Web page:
[UPDATE September 07, 2014] With Kei Nishikori and Marin Cilic reaching the 2014 US Open final, it is clear that this article needs updating. I will do so after the end of the 2014 season, when the ATP and WTA publish their updated rankings.
After spending four full days on the grounds of the on the eve of the , I decided to put together two simple maps showing where the world’s top professional tennis players come from. According to the August 20, 2012 rankings of the and the , the most female players in the top 100 come from Russia (10), the most men from Spain (12). The US has eight women and nine men in the top 100.
Below each map is a link to a table (Google Docs, no login required) showing the data used in that map.
No women from Latin America, no men from China
[UPDATE 08/26/2012] I superimposed both maps to create a third, composite map of all 200 top professional tennis players (by country).
I spend a lot of time on the water – at least once a week from May to October. Years ago we used to navigate using paper nautical charts and analog compasses. Later handheld GPSs became ubiquitous. In the last few years, with an iPhone in every pocket, friends keep asking me: “Why can’t we ditch the altogether? I have GPS on my iPhone, and I just installed this pretty navigation app I bought from the App Store. Let’s use that instead.” Here’s why they should not.
Smart phones are not GPS devices
A “Global Navigation Satellite System” (GNSS) is a system of satellites that provide autonomous geo-spatial positioning with global coverage. It allows small electronic receivers to determine their location (longitude, latitude, and altitude) to within a few metres using time signals transmitted along a line-of-sight by radio from satellites. Receivers calculate the precise time as well as position. ()
The US-government-owned-and-operated GNSS is called GPS. GPS receivers are specially-designed devices that receive and process signals from the GPS satellites. Depending on the system and the process, GPS can yield from several meters to millimeters or better.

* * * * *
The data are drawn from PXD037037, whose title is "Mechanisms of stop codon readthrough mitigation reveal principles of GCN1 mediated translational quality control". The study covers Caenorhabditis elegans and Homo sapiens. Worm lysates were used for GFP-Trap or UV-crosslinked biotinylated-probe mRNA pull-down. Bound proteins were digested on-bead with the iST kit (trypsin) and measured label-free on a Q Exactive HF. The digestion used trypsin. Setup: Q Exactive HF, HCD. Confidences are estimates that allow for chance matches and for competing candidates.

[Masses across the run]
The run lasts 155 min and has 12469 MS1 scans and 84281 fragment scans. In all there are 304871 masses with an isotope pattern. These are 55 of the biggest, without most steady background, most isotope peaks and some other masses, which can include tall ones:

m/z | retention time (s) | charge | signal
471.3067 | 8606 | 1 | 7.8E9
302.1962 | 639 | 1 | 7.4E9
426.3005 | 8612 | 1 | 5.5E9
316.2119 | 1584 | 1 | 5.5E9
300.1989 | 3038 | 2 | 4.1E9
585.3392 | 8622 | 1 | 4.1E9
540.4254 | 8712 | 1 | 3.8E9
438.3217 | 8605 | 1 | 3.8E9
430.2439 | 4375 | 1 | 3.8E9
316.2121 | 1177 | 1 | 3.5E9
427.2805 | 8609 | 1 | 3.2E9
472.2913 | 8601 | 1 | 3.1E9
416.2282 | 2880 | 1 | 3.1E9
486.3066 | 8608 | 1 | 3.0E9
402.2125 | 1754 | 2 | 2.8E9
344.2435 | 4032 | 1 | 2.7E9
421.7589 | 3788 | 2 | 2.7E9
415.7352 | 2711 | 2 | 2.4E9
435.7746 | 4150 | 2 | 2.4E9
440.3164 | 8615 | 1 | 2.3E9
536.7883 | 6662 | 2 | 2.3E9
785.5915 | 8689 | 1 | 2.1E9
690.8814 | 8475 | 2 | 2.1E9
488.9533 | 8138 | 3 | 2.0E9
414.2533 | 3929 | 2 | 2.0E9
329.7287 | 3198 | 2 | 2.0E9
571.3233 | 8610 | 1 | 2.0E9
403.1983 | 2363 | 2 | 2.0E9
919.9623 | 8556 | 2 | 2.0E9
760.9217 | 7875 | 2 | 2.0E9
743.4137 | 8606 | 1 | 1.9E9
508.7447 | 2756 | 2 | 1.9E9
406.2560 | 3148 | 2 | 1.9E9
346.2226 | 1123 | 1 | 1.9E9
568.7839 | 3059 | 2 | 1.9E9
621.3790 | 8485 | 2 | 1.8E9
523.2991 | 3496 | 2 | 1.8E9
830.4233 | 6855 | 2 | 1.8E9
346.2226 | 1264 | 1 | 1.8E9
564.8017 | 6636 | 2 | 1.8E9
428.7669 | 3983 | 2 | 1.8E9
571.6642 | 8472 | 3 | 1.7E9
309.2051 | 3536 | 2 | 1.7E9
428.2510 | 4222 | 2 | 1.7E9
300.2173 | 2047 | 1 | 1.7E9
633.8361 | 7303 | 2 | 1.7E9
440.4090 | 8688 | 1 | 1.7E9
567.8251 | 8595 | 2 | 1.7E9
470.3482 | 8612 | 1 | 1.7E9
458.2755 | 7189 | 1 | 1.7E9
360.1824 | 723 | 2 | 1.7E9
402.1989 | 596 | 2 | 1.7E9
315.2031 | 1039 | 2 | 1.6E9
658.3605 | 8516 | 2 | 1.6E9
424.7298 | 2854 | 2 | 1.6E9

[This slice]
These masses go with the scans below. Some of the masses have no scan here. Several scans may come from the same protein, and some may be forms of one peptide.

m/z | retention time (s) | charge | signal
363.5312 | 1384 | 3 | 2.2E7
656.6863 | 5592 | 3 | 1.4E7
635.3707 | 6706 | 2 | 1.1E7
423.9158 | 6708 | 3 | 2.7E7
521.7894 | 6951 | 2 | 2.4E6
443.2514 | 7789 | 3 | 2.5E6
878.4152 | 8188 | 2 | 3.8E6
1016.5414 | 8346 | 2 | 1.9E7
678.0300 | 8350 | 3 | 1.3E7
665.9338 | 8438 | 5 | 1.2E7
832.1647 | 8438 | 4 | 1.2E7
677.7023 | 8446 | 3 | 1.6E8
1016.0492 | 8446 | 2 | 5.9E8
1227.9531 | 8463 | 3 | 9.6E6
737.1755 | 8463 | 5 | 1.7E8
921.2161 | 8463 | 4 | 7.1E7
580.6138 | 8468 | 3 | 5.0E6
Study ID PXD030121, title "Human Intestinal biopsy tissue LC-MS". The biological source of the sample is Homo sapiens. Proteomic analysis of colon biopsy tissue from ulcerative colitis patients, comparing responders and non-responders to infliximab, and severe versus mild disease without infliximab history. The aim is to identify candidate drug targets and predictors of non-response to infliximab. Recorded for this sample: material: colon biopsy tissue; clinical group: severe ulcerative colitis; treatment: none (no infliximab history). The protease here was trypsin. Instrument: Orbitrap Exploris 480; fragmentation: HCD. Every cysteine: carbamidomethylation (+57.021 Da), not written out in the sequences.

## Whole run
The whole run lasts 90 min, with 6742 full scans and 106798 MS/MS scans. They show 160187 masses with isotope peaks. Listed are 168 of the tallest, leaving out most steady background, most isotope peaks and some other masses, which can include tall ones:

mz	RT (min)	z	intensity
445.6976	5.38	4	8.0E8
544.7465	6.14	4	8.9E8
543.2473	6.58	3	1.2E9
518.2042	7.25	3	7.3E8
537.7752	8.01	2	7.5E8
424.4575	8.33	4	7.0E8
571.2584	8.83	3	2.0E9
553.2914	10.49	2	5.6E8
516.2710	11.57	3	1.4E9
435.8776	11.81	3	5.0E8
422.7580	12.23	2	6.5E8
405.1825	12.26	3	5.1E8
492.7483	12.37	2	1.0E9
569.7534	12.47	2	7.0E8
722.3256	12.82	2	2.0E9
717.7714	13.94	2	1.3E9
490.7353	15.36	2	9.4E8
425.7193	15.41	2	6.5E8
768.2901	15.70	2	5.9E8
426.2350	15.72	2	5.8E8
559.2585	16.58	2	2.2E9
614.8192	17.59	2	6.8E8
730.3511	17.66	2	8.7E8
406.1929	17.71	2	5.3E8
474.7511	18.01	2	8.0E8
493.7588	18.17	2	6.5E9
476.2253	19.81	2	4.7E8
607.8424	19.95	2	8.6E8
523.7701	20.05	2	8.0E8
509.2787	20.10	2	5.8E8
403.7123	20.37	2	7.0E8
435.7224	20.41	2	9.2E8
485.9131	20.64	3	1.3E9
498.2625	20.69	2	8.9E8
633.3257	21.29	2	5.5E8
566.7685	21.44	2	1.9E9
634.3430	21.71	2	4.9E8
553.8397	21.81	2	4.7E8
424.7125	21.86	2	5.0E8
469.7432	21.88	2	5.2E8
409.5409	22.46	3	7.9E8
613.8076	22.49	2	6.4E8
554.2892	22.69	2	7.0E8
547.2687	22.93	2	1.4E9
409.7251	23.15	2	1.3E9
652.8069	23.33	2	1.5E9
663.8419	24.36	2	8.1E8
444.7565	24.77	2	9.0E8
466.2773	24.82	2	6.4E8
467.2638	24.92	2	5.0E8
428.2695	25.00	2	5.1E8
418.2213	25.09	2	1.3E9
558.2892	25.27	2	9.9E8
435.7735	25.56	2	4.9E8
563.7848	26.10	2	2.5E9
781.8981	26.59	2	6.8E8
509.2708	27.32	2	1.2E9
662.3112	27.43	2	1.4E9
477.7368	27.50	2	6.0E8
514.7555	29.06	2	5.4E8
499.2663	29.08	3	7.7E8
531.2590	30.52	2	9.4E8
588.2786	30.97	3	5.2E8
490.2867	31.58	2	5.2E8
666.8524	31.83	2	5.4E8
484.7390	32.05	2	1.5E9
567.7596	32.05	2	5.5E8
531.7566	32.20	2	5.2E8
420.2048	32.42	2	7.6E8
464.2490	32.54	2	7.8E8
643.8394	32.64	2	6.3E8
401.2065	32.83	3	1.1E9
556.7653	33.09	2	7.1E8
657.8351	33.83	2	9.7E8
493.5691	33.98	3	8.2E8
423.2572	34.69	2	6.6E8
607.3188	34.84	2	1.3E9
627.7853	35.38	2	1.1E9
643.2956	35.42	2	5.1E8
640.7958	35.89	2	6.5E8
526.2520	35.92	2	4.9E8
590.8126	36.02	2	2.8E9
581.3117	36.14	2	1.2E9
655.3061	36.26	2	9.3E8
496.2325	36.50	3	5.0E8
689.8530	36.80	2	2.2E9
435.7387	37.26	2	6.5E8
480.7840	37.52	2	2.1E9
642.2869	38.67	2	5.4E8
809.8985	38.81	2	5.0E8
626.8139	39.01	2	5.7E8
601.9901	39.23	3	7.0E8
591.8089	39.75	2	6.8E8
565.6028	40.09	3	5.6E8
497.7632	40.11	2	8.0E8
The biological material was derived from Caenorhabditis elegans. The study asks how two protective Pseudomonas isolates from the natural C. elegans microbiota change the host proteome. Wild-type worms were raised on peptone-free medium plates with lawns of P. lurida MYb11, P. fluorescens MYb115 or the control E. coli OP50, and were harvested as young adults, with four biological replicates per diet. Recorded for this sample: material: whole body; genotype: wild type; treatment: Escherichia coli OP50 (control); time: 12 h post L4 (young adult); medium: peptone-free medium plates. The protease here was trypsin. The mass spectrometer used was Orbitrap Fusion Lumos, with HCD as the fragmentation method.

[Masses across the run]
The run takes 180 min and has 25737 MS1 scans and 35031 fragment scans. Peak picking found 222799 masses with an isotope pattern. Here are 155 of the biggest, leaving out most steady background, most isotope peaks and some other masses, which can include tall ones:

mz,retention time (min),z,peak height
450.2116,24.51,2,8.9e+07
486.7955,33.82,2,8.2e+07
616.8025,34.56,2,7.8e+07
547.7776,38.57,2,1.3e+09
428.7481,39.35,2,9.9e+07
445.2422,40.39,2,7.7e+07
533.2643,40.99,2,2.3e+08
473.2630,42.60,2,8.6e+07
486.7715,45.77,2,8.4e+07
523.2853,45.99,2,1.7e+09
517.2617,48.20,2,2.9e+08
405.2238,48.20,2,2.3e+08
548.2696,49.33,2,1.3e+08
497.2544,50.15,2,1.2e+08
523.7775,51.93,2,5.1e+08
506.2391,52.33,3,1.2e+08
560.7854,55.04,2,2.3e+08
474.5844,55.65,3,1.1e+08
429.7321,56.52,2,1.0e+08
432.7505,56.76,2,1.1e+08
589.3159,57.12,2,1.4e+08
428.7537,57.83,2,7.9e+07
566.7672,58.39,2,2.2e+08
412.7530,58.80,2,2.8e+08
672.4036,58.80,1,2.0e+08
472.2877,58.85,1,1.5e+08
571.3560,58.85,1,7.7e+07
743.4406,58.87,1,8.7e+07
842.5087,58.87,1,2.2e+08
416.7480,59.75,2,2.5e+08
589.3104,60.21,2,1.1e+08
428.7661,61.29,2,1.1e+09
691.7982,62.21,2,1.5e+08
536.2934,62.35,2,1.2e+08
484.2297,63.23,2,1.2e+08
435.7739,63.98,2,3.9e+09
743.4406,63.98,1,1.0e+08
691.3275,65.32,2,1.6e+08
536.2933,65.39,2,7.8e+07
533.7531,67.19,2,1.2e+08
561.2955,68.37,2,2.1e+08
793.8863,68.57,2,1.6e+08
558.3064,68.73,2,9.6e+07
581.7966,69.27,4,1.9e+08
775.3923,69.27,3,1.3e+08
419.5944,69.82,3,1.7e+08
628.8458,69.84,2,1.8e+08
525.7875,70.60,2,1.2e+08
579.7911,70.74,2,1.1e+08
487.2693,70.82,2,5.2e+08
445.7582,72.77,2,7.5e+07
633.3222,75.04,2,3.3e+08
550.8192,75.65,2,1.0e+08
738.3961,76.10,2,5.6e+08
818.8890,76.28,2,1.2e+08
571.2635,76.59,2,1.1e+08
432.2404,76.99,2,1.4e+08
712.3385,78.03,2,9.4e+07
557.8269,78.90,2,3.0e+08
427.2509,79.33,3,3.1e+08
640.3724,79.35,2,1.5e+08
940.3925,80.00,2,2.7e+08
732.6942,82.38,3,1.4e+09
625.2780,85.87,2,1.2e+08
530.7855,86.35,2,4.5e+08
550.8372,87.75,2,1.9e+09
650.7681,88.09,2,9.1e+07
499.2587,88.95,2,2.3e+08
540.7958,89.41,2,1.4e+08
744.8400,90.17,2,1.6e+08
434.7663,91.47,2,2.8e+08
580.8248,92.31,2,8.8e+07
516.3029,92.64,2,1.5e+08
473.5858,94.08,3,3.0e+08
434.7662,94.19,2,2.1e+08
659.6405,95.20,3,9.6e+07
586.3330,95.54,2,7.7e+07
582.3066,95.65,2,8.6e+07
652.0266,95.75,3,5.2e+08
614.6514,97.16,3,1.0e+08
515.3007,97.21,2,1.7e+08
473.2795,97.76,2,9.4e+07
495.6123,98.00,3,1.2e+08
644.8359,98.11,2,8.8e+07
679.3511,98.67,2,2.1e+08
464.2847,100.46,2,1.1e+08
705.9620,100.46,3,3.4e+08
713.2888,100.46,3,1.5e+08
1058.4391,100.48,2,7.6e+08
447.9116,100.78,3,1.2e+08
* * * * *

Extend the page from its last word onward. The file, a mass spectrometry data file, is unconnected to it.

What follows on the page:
While modern smart phones have location capabilities, their – in the order of 30 meters, or 100 feet. Navigation apps for smart phones make navigation seem game-like easy, which is both deceiving, and (in my opinion) irresponsible. Smart phones have neither the positional accuracy nor the technological robustness required for a piece of navigation equipment. At best, they may be used as backup for a dedicated GPS unit, and then only to help visually locate a navigational marker.
I have been working with GPS since 1992, and I am well aware of the misconceptions surrounding the technology. The ubiquity of “GPS-enabled” smart phones has only widened and exacerbated the problem. Hardware and software vendors happily ride the wave of consumer ignorance, and do not do enough to alert consumers to the potential for misuse of the technology and the serious consequences thereof. Let’s hope it won’t take someone getting hurt for this issue to get more attention.
Smart phones are good for listening to music and taking pictures, NOT for navigation.
GPS is universally misunderstood. Here’s .
Smart phones DO NOT have GPS
Smart phones use location technology (“assisted GPS”) whose positional accuracy is 30 meters, or 100 feet.
Smart phones should NEVER be used to “navigate by instruments”.
The illustration below shows a hypothetical situation over a real NOAA nautical chart. The water depth goes from 40’ to 3’ over a distance of 50’. Using an iPhone for navigation, the skipper can think they are safely in the channel and run aground.
Many thanks to the numerous Twitter friends who provided input and feedback for this entry.